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Would there be a better way to do this using alogrithm functions like std::find()?

std::string s = "012X012Y012";

//After erasing the numbers from beginning and end; the end result should be X012Y

size_t index = s.find_first_not_of("0123456789");
string::iterator iter_end = s.begin();
advance(iter_end, index);
s.erase(s.begin(), iter_end);

//Now std::string should be X012Y012

size_t index = s.find_last_not_of("0123456789")+1;
string::iterator iter_start = s.begin();
advance(iter_start, index);
s.erase(iter_start, s.end());

//Finally, std::string should be X012Y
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You've always got regex :) (Off-the-cuff: /[0-9]*?(.+?)[0-9]*?/, capture 1 is your output) –  Brian S Jul 24 '10 at 6:49
1  
Relevant: stackoverflow.com/questions/479080/…. –  kennytm Jul 24 '10 at 6:51
    
I'm not sure if it matters, but you're not actually doing what you say (trimming numerics from the beginning and end). So if your input was 0123X123Y456Z123 you'll get X123Y instead of X123Y456Z. –  egrunin Jul 24 '10 at 6:52
    
To trim characters off the end you could use the string::resize method, which takes the new size as a parameter, avoiding some of the iterator hassles in your example. Makes the two cases asymmetric, though. Similar code for nearby similar work is helpful for readability, even if that sometimes means one block is slightly more complex than it could be. Of course too much repetition means you should have wrote a function - and if you do a lot of e.g. erase_from_first_not_of_to_end... –  Steve314 Jul 24 '10 at 7:32

2 Answers 2

up vote 5 down vote accepted

Seems fine enough. I'd factor out your constant:

const std::string Numbers = "0123456789";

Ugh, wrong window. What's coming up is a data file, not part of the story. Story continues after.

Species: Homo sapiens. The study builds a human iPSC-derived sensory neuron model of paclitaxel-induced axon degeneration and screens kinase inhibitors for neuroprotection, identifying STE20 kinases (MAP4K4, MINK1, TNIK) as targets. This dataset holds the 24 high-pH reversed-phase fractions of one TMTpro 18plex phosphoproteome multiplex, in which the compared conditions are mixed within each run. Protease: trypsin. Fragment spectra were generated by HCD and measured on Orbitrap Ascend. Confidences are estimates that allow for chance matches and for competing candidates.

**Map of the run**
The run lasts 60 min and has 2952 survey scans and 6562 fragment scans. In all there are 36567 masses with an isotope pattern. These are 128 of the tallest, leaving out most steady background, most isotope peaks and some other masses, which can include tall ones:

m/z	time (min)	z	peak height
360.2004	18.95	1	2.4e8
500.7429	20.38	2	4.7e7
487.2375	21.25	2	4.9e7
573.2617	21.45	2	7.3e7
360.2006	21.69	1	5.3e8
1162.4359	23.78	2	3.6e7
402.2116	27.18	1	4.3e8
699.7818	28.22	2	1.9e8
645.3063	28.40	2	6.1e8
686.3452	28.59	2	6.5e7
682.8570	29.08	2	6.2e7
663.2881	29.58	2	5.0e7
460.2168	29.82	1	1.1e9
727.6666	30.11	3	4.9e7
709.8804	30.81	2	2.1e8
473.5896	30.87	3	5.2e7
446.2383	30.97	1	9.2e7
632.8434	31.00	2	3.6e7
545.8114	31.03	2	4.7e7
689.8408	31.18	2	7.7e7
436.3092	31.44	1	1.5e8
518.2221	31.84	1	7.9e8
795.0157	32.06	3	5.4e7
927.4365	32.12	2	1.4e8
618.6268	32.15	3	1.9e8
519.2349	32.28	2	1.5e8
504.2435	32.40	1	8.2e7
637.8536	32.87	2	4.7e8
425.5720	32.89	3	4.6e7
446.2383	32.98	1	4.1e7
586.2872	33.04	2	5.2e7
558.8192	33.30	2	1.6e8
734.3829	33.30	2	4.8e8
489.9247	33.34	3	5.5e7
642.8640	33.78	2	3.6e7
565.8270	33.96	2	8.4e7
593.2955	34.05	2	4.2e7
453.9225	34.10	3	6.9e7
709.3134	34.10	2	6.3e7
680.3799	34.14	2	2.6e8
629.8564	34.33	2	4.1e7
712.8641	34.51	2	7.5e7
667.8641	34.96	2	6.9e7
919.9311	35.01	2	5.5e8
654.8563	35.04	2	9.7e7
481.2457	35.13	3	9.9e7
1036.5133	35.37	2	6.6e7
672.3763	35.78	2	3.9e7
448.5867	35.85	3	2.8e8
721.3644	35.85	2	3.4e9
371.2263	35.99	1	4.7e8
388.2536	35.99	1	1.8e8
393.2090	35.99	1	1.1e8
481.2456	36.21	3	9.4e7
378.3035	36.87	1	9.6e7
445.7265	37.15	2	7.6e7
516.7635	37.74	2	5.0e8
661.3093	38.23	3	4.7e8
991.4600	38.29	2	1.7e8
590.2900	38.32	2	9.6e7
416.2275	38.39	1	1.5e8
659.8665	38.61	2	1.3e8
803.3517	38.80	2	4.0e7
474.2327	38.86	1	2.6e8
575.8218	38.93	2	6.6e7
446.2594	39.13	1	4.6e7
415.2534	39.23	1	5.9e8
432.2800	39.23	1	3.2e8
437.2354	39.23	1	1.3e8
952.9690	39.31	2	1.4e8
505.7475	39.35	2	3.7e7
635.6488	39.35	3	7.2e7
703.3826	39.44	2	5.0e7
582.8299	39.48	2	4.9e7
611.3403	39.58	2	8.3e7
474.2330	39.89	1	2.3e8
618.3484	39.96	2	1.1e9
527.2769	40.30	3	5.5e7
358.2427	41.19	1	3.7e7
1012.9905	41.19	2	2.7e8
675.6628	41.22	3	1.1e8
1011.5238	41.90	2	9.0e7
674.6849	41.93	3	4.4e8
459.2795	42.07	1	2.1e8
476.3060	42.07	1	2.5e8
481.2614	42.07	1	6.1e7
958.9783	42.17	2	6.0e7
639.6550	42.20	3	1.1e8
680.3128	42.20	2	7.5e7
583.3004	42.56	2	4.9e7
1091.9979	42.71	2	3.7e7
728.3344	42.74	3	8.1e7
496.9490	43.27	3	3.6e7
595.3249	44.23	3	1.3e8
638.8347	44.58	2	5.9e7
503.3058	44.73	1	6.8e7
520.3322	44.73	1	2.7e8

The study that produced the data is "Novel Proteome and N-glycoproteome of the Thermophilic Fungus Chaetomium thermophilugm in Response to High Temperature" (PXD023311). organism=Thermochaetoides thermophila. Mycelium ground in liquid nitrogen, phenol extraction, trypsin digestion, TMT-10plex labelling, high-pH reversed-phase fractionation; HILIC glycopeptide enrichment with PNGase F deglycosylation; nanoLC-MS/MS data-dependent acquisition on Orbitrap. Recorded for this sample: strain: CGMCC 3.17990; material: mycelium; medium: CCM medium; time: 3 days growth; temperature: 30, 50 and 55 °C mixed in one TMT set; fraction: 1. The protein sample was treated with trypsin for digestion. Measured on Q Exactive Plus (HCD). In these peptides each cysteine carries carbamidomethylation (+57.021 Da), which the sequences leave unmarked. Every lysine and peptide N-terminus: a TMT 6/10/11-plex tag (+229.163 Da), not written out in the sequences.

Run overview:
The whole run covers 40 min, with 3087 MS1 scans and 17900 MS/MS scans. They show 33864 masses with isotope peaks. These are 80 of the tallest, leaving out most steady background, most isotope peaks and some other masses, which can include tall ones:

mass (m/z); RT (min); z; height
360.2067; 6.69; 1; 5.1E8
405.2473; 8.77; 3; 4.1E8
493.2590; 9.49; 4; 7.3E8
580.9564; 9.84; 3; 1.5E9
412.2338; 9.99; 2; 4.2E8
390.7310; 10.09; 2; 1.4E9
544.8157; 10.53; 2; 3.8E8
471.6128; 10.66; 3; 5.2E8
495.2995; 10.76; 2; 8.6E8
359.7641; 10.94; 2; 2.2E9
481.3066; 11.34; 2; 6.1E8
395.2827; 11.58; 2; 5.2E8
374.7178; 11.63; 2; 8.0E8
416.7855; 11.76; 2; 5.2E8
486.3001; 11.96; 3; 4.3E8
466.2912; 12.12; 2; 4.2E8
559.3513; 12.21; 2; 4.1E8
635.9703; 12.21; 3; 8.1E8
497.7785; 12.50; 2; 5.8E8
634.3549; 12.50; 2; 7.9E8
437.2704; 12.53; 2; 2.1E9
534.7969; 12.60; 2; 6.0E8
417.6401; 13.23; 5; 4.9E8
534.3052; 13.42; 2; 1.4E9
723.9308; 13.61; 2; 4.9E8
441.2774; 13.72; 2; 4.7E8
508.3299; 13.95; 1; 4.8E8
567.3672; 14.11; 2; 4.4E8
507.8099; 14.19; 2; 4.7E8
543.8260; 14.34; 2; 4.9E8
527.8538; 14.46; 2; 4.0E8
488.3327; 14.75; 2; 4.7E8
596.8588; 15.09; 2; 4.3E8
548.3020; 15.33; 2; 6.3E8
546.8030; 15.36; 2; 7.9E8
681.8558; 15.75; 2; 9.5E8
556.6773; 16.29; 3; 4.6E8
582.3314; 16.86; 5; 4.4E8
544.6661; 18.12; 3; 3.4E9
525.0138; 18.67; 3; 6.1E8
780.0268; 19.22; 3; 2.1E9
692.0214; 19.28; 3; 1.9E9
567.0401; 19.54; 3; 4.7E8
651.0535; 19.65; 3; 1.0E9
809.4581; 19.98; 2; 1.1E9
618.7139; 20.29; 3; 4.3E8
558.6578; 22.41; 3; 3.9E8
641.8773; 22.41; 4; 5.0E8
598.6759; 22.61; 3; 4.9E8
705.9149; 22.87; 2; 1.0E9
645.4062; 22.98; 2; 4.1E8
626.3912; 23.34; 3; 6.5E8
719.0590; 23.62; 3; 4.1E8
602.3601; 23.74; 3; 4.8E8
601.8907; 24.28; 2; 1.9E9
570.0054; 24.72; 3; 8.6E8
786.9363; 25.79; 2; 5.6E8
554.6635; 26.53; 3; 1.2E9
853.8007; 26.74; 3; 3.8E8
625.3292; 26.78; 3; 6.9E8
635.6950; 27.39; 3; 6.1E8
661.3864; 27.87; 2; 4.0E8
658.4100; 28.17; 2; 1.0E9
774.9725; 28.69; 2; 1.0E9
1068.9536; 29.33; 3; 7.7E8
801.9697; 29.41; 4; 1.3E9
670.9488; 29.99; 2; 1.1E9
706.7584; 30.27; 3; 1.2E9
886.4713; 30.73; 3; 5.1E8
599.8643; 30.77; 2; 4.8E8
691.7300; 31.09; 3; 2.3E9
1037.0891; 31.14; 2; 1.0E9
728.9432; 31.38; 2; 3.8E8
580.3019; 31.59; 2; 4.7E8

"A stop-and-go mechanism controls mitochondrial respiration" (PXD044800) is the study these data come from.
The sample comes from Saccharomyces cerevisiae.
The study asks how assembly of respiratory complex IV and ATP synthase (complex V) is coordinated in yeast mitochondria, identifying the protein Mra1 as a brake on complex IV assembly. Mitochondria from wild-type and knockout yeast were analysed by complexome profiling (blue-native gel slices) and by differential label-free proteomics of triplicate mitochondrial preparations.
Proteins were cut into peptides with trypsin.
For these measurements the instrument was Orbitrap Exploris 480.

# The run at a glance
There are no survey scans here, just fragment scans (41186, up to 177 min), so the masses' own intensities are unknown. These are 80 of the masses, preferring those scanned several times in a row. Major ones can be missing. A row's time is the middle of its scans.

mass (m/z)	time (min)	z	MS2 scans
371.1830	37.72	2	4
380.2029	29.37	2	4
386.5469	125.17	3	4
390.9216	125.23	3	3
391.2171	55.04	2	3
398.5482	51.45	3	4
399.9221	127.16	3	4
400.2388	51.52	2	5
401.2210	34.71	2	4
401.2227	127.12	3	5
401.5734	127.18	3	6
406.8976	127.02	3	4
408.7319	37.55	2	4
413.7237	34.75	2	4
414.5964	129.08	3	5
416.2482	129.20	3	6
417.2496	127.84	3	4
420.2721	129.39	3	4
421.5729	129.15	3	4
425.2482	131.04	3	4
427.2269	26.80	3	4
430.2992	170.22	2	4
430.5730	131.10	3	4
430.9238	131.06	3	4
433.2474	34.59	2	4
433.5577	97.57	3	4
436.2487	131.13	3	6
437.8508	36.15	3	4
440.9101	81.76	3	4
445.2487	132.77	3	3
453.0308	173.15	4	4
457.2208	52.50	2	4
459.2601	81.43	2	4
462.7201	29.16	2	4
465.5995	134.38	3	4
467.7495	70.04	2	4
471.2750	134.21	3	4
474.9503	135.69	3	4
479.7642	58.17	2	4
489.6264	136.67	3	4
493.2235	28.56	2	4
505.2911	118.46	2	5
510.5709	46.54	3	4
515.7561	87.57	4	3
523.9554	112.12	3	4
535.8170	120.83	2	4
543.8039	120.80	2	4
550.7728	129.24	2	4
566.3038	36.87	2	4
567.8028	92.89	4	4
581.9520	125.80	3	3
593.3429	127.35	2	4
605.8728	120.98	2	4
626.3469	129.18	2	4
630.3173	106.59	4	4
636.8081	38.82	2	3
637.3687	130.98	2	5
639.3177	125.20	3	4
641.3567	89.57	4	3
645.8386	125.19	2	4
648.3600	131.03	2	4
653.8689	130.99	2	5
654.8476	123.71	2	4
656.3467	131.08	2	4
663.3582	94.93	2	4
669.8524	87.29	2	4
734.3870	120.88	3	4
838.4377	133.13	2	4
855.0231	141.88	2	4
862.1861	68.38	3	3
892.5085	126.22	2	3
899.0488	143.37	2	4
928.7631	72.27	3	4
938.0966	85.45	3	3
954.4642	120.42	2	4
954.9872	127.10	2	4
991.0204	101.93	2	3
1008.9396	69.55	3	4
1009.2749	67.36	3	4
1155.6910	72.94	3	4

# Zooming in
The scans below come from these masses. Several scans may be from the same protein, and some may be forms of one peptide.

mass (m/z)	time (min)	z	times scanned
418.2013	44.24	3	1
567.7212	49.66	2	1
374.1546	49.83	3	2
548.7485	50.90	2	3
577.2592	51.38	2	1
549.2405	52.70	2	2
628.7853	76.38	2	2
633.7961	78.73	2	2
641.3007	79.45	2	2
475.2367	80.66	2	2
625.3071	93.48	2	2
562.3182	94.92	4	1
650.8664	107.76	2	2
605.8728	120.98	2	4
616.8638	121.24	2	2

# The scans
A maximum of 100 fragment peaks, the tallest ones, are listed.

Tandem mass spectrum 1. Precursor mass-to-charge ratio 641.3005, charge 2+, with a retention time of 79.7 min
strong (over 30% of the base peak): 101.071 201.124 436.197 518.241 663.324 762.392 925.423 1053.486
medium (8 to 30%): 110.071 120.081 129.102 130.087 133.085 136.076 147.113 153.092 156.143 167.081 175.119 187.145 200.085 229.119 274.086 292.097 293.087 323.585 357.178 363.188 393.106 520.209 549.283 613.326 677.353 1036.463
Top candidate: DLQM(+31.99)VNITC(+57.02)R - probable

And re-use that. erase does allow you to use indices instead of iterators, so you can trim all that iterator stuff from your code. You should also check the results of your search, otherwise you'll do weird things to your string:

std::size_t start = s.find_first_not_of(Numbers);
if (start != std::string::npos)
    s.erase(0, start);

size_t end = s.find_last_not_of(Numbers);
if (end != std::string::npos)
    s.erase(end + 1, std::string::npos);

Lastly, I think you should trim the right before the left. If you trim the left first, during erase the remainder of the string needs to be copied and moved down. By trimming the right first, you eliminate some things to copy. Nothing major, I suspect, but might as well.

(This is true of most sequence containers: erasing from some point to the end simply means getting rid of objects, while erasing from the start to some point requires moving the remaining items into their new spot.)


Of course, you can generalize this and re-use it:

// typically you trim whitespace, so for the sake of
// a generic utility, default to that
const std::string whitespace = " \f\n\r\t\v";

void trim_left(std::string& pStr, const std::string& pExcess = whitespace)
{
    std::size_t start = s.find_first_not_of(pExcess);
    if (start != std::string::npos)
        s.erase(0, start);
}

void trim_right(std::string& pStr, const std::string& pExcess = whitespace)
{
    size_t end = s.find_last_not_of(pExcess);
    if (end != std::string::npos)
        s.erase(end + 1, std::string::npos);
}

void trim(std::string& pStr, const std::string& pExcess = whitespace)
{
    // right then left, for reasons said above
    trim_right(pStr, pExcess);
    trim_left(pStr, pExcess);
}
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Not a pure STL solution, but the Boost String libraries make this trivial:

std::string s = "012X012Y012";
boost::trim_if(s, boost::is_digit());
std::cout << s << std::endl; // Outputs: "X012Y"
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